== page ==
Undoubtedly a significant national dish, Cypriots look for any excuse to get out their foukou (charcoal braziers) and cook their favourite meal! Souvla consists of large pieces of pork, chicken or lamb grilled on a foukou. However, this meal is usually reserved for large groups and special occasions.
If you are looking for a lighter alternative, you can also enjoy ‘Souvlakia Mixed’, large, thick Cypriot pita bread stuffed with cucumber, tomato and onion slices, pork souvlakia (significantly smaller than souvla) and sheftalies (another traditional Cypriot sausage). This is Cyprus’ signature dish and beloved throughout the island.
A delightful all-in-one meal, Tavas is a brilliant blend of baked lamb, potatoes, tomatoes, onions served in the clay pot it is slow-cooked in! Not only is Tava a pleasure for your taste buds, but it is also visually pleasing!
- Makaronia tou Fournou
This layered pasta casserole dish, a Cypriot variation of the Greek pastitsio, is the island’s answer to lasagne. The Cypriot version varies from its Greek counterpart however in its inclusion of halloumi, pork and cinnamon.
The dish is covered in a creamy, thick béchamel sauce covered in grated halloumi and sprinkled with cinnamon, whilst the bottom two layers consist of pork minced meat and the titular pasta.
- Ofto Kleftiko
A recipe said to hark back to the days of anti-Ottoman resistance fighters who cooked the meal underground in hiding, kleftiko is a uniquely Cypriot dish consisting of slow-cooked lamb marinated in lemon juice and garlic.
Most meat dishes are typically accompanied by oven-baked potatoes, however, Cypriot cuisine provides for many alternatives, such as koupepia (vine leaves stuffed with rice and minced pork) and pilafi or pourgouri (bulgar wheat), the latter being reminiscent of couscous, albeit not the same. Both of these dishes serve as excellent companions to the above main courses.
Cypriots are known to have a sweet tooth, and so there is a wide range of desserts to choose from. By the end of a traditional Cypriot meal, desserts are always accompanied by Cypriot Coffee (Kipriako) which comes in various forms: sweet (glykis), unsweetened (sketos) and medium (metrios). Most take their coffee sketo as they appreciate the contrast between the sweet dessert and strong coffee.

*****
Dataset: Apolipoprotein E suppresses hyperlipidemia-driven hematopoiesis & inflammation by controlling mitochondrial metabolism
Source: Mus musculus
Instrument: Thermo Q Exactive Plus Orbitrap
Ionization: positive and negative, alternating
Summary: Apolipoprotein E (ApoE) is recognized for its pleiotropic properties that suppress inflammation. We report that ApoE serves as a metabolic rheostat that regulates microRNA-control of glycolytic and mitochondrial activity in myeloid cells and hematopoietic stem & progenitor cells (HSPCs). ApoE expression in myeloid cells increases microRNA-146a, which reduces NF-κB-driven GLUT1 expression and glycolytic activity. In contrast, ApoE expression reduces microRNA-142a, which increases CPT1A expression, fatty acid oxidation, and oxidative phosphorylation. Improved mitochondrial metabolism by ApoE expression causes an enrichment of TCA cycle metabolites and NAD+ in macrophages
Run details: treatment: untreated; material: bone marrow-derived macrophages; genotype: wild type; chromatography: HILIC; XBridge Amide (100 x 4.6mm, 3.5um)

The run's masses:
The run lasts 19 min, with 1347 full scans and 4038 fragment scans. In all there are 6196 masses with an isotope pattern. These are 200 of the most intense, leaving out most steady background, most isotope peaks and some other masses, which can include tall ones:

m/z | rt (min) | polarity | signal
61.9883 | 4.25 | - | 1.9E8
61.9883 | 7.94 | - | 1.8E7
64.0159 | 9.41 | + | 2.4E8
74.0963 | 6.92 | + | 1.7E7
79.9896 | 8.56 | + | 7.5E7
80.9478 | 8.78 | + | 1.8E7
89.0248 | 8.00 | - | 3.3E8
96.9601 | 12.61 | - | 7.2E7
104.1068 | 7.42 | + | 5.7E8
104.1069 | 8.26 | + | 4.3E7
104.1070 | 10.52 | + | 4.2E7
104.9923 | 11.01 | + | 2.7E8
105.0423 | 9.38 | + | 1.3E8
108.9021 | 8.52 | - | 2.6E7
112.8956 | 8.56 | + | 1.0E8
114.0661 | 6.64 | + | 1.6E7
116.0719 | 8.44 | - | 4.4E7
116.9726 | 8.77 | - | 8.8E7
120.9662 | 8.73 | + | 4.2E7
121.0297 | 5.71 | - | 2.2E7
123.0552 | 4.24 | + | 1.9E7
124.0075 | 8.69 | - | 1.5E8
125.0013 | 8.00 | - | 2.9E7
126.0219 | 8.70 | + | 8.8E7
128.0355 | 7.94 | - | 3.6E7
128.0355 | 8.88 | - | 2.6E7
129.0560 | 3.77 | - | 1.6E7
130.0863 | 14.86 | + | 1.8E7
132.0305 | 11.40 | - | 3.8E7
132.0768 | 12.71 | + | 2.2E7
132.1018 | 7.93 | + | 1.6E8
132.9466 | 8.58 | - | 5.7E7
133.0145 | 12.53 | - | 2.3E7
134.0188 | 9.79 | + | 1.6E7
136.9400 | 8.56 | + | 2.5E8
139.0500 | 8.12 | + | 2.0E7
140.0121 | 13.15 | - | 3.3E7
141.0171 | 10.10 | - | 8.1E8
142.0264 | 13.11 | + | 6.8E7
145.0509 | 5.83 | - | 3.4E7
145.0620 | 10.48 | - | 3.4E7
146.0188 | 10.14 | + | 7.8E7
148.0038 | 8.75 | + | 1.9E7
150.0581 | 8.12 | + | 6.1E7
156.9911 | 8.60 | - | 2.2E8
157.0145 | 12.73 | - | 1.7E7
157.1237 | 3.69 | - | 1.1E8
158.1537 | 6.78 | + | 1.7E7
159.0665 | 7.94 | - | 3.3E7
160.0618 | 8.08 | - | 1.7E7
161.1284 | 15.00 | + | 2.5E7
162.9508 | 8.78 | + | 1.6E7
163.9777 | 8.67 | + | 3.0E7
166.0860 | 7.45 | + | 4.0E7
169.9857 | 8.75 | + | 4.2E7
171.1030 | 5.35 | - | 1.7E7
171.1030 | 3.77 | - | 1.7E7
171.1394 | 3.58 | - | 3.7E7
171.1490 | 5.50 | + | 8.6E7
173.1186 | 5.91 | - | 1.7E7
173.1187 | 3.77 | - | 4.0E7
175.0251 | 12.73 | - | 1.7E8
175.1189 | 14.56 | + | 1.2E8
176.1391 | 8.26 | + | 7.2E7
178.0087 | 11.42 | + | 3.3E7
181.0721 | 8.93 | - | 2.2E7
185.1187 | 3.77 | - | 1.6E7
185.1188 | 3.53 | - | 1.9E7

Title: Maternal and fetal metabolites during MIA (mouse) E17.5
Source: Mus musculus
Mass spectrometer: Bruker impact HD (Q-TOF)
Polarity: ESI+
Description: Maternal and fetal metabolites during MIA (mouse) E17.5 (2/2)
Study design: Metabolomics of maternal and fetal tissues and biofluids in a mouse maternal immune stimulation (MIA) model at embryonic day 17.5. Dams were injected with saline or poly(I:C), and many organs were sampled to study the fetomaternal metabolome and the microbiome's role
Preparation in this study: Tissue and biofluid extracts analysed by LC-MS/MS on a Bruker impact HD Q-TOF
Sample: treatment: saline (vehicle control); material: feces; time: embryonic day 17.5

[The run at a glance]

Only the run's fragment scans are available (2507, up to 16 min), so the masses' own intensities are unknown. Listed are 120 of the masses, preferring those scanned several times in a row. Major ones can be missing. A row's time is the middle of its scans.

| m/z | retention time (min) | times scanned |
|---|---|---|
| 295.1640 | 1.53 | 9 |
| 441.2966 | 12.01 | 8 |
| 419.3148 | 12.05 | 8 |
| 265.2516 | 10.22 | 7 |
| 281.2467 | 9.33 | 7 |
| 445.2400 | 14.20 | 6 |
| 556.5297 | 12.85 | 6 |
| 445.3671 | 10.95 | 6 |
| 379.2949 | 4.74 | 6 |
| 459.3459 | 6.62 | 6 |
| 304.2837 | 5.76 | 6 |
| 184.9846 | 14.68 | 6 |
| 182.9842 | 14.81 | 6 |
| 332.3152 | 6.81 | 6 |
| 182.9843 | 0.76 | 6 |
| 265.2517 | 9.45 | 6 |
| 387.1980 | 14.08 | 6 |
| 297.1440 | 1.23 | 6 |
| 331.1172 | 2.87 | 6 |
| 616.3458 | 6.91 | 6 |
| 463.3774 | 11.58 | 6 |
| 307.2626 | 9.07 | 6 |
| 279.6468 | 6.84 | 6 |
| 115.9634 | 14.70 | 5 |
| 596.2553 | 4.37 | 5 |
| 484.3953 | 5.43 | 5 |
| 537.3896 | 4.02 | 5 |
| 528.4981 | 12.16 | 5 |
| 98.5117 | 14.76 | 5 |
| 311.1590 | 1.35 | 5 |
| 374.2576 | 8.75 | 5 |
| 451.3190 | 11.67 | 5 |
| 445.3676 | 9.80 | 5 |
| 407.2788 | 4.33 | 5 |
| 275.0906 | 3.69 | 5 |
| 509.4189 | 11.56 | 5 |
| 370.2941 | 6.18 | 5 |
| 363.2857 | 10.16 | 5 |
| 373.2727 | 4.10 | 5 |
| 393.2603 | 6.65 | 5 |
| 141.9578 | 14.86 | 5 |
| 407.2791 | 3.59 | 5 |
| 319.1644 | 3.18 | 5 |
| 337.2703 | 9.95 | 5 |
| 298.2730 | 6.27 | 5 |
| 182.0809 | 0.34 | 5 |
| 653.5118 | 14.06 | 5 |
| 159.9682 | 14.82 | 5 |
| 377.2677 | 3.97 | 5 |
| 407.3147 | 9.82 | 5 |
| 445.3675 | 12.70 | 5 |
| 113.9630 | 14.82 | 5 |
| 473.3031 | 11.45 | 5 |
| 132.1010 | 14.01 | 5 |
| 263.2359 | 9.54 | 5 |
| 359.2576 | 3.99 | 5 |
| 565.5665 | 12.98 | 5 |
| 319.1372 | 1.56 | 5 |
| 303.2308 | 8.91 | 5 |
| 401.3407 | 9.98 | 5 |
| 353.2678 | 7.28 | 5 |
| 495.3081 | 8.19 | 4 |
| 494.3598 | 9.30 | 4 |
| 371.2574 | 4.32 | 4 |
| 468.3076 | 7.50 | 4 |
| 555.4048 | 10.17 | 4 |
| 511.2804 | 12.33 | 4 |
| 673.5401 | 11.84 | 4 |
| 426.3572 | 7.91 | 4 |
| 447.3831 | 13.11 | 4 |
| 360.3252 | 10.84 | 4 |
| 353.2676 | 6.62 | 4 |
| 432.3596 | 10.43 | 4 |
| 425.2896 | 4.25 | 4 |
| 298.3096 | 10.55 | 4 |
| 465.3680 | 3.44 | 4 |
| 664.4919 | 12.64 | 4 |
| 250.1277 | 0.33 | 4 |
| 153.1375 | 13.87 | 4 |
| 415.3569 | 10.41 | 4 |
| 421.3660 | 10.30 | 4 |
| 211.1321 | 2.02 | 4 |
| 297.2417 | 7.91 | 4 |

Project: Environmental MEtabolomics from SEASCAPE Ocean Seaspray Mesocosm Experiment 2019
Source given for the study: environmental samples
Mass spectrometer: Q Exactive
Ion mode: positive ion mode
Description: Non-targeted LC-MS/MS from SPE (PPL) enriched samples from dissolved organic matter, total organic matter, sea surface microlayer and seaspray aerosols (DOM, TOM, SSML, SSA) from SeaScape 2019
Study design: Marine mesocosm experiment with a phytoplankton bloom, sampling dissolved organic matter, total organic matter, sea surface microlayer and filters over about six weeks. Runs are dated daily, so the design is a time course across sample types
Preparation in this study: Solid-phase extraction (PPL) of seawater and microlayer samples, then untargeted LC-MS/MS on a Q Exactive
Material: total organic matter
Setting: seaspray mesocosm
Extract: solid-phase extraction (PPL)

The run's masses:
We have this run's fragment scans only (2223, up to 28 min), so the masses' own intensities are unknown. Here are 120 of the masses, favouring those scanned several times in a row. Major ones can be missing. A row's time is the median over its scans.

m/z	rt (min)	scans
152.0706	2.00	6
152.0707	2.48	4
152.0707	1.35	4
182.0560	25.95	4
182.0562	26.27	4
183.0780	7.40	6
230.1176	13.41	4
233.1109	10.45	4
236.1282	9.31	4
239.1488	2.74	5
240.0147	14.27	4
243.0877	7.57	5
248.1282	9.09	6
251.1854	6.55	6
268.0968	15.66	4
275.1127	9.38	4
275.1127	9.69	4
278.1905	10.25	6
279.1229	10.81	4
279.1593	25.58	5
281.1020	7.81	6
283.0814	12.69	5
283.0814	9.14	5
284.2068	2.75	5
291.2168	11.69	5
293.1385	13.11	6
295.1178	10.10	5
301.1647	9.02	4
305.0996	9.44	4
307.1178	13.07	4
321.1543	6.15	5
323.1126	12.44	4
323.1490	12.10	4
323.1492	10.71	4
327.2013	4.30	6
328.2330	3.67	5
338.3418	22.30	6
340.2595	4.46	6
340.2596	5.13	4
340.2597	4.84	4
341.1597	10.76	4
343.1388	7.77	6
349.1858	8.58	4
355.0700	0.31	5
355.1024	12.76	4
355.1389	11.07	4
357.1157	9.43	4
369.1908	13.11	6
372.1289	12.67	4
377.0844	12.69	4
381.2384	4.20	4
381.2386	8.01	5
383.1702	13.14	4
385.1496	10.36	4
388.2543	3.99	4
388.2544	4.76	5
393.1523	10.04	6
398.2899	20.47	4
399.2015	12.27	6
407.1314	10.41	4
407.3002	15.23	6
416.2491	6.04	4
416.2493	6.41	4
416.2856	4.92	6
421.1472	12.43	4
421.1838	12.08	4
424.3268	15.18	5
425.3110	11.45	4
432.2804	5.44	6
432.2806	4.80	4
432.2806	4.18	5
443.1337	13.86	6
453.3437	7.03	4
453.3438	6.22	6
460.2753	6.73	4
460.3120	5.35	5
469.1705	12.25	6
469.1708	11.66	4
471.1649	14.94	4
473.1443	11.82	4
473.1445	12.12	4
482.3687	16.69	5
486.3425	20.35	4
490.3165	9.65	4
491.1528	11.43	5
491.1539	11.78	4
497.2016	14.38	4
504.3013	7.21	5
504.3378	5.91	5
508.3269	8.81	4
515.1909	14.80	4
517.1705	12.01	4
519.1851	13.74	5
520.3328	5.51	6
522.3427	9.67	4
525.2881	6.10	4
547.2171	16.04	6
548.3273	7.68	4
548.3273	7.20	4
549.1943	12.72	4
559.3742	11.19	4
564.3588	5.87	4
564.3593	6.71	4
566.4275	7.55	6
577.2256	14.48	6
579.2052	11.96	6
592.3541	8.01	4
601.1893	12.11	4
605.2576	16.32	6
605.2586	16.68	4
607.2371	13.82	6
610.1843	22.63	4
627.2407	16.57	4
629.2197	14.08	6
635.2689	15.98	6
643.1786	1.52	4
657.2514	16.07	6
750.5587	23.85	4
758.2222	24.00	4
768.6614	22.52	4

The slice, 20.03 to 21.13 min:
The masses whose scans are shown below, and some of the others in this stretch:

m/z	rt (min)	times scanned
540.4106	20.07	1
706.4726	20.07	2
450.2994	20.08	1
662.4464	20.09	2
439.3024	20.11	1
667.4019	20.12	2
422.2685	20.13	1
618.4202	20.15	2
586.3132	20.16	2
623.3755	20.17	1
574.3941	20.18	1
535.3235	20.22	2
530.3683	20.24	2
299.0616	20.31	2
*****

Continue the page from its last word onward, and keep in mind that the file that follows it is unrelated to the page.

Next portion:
Made with crisp, fried phyllo covered in syrup and containing almonds, cinnamon and sugar, Dakytla are arguably the most popular dessert on the island. They are also known as Ladies’ Fingers due to their thin width.
- Loukoumades and Shamishi
Another favourite, loukoumades are delectable treats: deep-fried fluffy balls of dough drenched in hot honey syrup. On the Assumption of the Virgin Mary, Cypriots usually accompany loukoumades with some shamishi, a deep-fried pastry made with phyllo, filled with sweet semolina cream and topped with icing sugar, reminiscent of the beignet (French doughnut).
Another pastry, containing the traditional Cypriot cheese anari, cinnamon and rose water.
Savour Our Private Chef’s Cypriot Specialties
Why not have a taste of authentic Cypriot cuisine on your next trip to the island? Book a stay at our fully-serviced SkyPrime Villas and opt for our optional Private Chef* to experience first-hand the rich culinary culture of our island.
*The Private Chef experience must be booked two days in advance.